Disarmament Insight


Tuesday, 3 June 2014

Anti-personnel mines: Signing up to the treaty

Last May, a series of events titled “Maputo+15” was held in Geneva to draw attention to key issues arising at the Maputo Review Conference (23 to 27 June 2014) of the Anti-personnel Mine Ban Convention 15 years after the international community had first gathered in Mozambique to begin to implement that treaty.  One of the events in the Maputo+15 series was a panel discussion on 21 May that addressed the issue “Is the Anti-personnel Mine Ban Convention (APBMC) sufficiently universalised?” 

The object of universalisation is the acceptance of legally binding obligations under the Convention by the entire international community of nation states. The rationale is that the wider the acceptance of the obligations in the treaty the stronger will be the international law and norms it establishes.  The more widespread the acceptance of the law created by any treaty, the stronger will be the international rule of law.

By the time of the first Review Conference in Nairobi, Kenya in 2004 there were an impressive 143 parties to the APMBC. Between entry into force in March 1999 and the Nairobi Review Conference five years later, parties joined on average at the astonishing rate of almost 30 every twelve months. By the second Review Conference in Cartagena, Colombia in 2009 the number had risen by 13 to 156 parties. By the time of the third Review Conference in Maputo this June that number will have increased by a further 5 to 161 parties.

If results-based accountancy rules were applied to those outcomes, clearly we are experiencing the law of diminishing returns.  But it is significant nonetheless that the APMBC’s 161 parties constitute 84% of the international community of nation states. By comparison, there are 193 member states of the United Nations. In the arms control and disarmament field, the Nuclear Non-proliferation Treaty and the Chemical Weapons Convention each have 190 parties, the Biological and Toxin Weapons Convention 168, the Comprehensive Test Ban Treaty 162, the Convention on Inhumane Weapons 117 and the Cluster Munitions Convention 84 parties to date.

Of the 50 states that once produced anti-personnel mines, all but 16 are now party to the APMBC.  It is also significant that, conscious of the stigma now attached to the use of anti-personnel mines, some states not yet party to the treaty have reduced their reliance on these weapons or modified their approach to them. For example, the US has not produced anti-personnel mines since 1997 and has contributed hundreds of millions of dollars to the assistance of victims of those weapons.

In terms of the objective of universalisation, some of the questions that can be expected to arise at the Maputo Review Conference are:
- how content should the international community be that 4 in every 5 states are party to the APMBC? Should parties express their satisfaction and devote their energies instead to universalising other treaties such as the Cluster Munitions Convention and the Arms Trade Treaty?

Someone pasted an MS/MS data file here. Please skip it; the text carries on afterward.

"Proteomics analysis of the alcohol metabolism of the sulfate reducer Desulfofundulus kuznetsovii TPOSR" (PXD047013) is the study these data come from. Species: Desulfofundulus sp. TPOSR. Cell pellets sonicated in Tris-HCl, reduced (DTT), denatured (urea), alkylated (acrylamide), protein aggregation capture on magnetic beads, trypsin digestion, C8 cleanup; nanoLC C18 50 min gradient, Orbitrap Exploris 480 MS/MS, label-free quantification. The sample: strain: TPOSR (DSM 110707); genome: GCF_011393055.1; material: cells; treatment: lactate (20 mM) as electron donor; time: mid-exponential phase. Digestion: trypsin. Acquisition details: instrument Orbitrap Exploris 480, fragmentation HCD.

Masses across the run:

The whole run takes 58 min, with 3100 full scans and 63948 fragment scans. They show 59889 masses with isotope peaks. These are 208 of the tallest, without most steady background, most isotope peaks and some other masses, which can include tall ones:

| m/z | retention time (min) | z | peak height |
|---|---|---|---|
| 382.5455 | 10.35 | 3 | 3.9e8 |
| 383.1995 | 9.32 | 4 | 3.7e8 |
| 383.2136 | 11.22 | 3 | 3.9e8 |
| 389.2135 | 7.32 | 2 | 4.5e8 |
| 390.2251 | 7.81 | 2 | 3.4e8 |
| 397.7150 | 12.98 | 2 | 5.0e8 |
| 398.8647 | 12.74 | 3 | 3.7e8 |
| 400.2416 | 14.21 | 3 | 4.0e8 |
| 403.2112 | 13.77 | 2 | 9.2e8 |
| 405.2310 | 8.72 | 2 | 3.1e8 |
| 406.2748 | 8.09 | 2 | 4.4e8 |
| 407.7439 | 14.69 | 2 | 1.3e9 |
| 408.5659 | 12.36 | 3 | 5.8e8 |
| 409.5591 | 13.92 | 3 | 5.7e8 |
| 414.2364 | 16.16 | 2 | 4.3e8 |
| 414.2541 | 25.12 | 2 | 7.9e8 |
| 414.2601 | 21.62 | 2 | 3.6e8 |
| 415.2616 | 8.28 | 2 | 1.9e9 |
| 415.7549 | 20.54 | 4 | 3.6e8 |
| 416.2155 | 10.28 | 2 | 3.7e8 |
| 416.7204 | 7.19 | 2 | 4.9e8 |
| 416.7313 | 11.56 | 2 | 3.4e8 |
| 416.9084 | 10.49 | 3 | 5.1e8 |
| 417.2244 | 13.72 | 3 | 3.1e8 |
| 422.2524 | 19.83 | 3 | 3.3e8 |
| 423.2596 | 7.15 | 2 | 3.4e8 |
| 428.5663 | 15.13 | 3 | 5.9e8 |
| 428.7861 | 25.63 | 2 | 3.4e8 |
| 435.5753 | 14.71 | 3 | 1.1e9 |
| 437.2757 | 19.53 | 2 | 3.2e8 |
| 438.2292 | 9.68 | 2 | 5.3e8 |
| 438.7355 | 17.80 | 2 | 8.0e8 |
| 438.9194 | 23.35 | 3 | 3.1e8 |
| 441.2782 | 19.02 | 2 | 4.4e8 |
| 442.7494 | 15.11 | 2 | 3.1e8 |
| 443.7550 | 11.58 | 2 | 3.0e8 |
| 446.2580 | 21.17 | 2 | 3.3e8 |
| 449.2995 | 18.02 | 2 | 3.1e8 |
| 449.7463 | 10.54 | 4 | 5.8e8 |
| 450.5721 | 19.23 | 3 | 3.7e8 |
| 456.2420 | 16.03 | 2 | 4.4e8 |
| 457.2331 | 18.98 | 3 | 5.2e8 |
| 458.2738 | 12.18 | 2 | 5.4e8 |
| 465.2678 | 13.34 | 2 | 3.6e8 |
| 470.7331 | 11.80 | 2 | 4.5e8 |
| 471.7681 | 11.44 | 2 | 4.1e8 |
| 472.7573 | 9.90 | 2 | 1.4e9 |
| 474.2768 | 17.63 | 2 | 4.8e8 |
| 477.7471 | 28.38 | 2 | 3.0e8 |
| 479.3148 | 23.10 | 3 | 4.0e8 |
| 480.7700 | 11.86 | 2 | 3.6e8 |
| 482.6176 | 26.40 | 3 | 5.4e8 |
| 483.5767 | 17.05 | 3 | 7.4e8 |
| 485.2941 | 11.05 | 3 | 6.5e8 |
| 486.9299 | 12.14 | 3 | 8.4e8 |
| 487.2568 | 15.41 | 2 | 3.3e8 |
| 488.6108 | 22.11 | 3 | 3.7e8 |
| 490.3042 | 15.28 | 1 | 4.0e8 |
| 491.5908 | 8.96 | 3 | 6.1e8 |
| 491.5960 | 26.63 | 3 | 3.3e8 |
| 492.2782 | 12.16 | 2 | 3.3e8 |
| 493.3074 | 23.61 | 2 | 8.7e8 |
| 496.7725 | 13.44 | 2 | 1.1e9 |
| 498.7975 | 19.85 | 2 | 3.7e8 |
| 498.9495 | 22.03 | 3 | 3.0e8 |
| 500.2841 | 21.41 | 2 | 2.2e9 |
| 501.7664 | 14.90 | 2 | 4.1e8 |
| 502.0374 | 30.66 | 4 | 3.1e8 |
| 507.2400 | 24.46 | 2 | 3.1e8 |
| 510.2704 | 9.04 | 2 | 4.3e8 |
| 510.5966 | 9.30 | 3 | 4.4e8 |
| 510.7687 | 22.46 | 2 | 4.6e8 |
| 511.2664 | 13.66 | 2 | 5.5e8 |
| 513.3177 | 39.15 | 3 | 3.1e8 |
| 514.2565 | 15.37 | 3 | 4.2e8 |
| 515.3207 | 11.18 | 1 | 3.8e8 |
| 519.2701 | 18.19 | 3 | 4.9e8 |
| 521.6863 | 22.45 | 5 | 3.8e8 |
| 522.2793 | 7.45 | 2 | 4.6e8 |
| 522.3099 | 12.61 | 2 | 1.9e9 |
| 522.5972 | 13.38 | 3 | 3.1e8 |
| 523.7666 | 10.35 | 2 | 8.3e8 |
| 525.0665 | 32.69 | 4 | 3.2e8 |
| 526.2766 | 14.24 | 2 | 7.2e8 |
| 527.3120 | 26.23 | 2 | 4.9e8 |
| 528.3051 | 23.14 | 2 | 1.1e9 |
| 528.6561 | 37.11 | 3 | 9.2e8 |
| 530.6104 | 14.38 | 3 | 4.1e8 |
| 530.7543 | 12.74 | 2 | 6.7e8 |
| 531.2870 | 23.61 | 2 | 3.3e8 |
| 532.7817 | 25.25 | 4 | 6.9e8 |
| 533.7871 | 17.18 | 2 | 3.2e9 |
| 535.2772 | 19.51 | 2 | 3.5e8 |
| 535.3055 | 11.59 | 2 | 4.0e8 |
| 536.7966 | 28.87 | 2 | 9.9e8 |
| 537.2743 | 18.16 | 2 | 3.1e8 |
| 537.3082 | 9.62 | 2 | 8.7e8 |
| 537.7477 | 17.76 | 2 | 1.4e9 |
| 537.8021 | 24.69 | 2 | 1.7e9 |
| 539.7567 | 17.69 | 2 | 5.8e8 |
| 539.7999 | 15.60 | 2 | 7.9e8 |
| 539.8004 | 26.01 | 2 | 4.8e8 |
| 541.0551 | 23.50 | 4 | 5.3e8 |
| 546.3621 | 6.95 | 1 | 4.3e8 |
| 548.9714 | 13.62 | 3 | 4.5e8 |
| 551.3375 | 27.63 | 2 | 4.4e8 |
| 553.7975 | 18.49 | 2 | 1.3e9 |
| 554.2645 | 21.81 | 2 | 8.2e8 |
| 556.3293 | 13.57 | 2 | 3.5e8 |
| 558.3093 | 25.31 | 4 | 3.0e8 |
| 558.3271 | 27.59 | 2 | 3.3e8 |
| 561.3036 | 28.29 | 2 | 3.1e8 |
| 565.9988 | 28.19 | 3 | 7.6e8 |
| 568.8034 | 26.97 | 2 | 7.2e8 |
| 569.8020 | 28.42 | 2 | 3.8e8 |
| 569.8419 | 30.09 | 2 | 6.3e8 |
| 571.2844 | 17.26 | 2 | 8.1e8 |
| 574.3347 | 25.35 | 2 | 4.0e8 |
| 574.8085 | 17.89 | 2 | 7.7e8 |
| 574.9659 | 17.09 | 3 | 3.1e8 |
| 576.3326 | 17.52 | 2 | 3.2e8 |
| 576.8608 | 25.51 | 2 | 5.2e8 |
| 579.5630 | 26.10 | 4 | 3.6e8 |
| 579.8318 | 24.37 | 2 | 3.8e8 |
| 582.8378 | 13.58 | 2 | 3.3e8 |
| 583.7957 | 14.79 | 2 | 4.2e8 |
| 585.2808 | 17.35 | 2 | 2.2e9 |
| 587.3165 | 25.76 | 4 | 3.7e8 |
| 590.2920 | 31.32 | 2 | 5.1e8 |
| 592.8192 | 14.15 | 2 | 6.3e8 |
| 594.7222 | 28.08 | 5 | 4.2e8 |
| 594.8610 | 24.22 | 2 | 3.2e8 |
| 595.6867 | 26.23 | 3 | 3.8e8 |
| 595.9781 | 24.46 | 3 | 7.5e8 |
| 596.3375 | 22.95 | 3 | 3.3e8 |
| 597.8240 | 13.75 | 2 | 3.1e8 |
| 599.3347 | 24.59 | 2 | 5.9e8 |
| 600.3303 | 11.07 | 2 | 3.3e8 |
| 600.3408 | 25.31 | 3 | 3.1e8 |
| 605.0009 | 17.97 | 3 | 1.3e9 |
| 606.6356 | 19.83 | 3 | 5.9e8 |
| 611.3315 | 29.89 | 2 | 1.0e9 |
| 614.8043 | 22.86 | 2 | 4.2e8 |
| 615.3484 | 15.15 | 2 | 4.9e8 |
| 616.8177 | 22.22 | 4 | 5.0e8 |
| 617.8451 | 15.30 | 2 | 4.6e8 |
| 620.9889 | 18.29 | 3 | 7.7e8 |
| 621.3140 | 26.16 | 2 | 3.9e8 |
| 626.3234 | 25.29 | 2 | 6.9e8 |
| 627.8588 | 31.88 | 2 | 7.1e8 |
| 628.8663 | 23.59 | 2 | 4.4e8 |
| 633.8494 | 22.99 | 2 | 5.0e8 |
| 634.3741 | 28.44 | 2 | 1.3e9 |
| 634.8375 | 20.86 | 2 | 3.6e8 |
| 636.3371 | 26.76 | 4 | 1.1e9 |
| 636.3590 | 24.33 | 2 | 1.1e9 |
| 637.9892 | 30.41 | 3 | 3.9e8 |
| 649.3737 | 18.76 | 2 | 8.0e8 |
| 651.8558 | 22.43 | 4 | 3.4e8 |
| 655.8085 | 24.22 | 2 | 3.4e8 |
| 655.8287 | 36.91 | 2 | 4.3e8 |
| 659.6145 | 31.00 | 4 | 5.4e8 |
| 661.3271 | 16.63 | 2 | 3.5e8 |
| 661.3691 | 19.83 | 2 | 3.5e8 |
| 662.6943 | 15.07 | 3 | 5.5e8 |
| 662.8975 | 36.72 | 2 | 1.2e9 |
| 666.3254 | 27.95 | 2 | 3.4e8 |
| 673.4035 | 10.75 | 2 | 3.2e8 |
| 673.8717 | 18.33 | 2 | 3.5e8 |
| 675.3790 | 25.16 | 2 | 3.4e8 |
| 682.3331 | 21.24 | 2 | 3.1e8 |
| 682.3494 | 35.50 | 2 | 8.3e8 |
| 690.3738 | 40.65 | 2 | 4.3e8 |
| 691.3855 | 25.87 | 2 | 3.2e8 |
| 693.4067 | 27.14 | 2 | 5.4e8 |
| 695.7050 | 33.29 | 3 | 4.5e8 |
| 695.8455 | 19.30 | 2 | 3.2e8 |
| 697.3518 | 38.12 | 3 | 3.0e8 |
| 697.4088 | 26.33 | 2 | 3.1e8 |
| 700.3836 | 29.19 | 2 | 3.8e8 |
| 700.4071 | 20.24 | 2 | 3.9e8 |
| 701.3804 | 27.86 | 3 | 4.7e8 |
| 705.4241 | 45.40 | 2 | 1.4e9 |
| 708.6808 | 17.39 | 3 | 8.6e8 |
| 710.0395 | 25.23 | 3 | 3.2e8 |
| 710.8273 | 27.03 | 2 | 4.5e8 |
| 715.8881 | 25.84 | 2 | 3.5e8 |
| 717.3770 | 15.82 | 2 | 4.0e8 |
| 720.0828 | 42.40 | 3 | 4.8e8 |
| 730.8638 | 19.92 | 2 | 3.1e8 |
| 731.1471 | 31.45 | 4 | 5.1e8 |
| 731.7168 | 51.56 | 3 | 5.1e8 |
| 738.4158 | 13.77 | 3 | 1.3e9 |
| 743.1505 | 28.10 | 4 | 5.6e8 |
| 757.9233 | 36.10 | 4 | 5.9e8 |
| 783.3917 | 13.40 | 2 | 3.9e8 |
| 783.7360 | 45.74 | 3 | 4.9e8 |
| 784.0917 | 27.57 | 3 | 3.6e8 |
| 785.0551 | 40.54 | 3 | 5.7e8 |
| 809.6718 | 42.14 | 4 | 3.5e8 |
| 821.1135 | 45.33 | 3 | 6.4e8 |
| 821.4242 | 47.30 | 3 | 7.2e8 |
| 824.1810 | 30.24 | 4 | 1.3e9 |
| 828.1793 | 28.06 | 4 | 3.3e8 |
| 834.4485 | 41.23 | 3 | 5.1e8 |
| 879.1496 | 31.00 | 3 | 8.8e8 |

- how far have we come in terms of the promise by the parties to mine victims to end the suffering and casualties caused by anti-personnel mines, for all people for all time?
- in view of the diminishing returns mentioned earlier, should we approach norm-setting in a different way, e.g., through securing political commitments from those states that are reluctant to enter into the legally binding commitments of the APMBC?

For the panel in the Maputo+15 event, the answer to the question with which it had been tasked - whether the APMBC was “sufficiently universalised” - was ‘no’.  The humanitarian imperative – the rationale of the APMBC – demands that strenuous efforts should continue to be made to sign up additional states. The focus should remain on the humanitarian impact of anti-personnel mines, not their perceived military utility.

Representations to each non-party should be pitched as having a practical purpose with an emphasis on enhancing the standing of that state in the international community as a measure of respect for international humanitarian law. It is important to demonstrate that the international significance of becoming party to the APMBC warrants the effort necessary at the domestic level to implement the obligations of the Convention.

Stressing that the rationale behind the proposed treaty action is in the national interest and will also promote regional solidarity are key ingredients in the campaign for universalisation. There should be a determination to reach the highest levels of Government, so that Ministers of parties use opportunities, for example at regional meetings, to lobby their non-party counterparts to join the treaty. 

These are important questions and messages on the issue of universalisation for the representatives of the 161 parties to the APMBC to weigh when they gather in Maputo on 23 June 2014.

Tim Caughley, Resident Senior Fellow, UNIDIR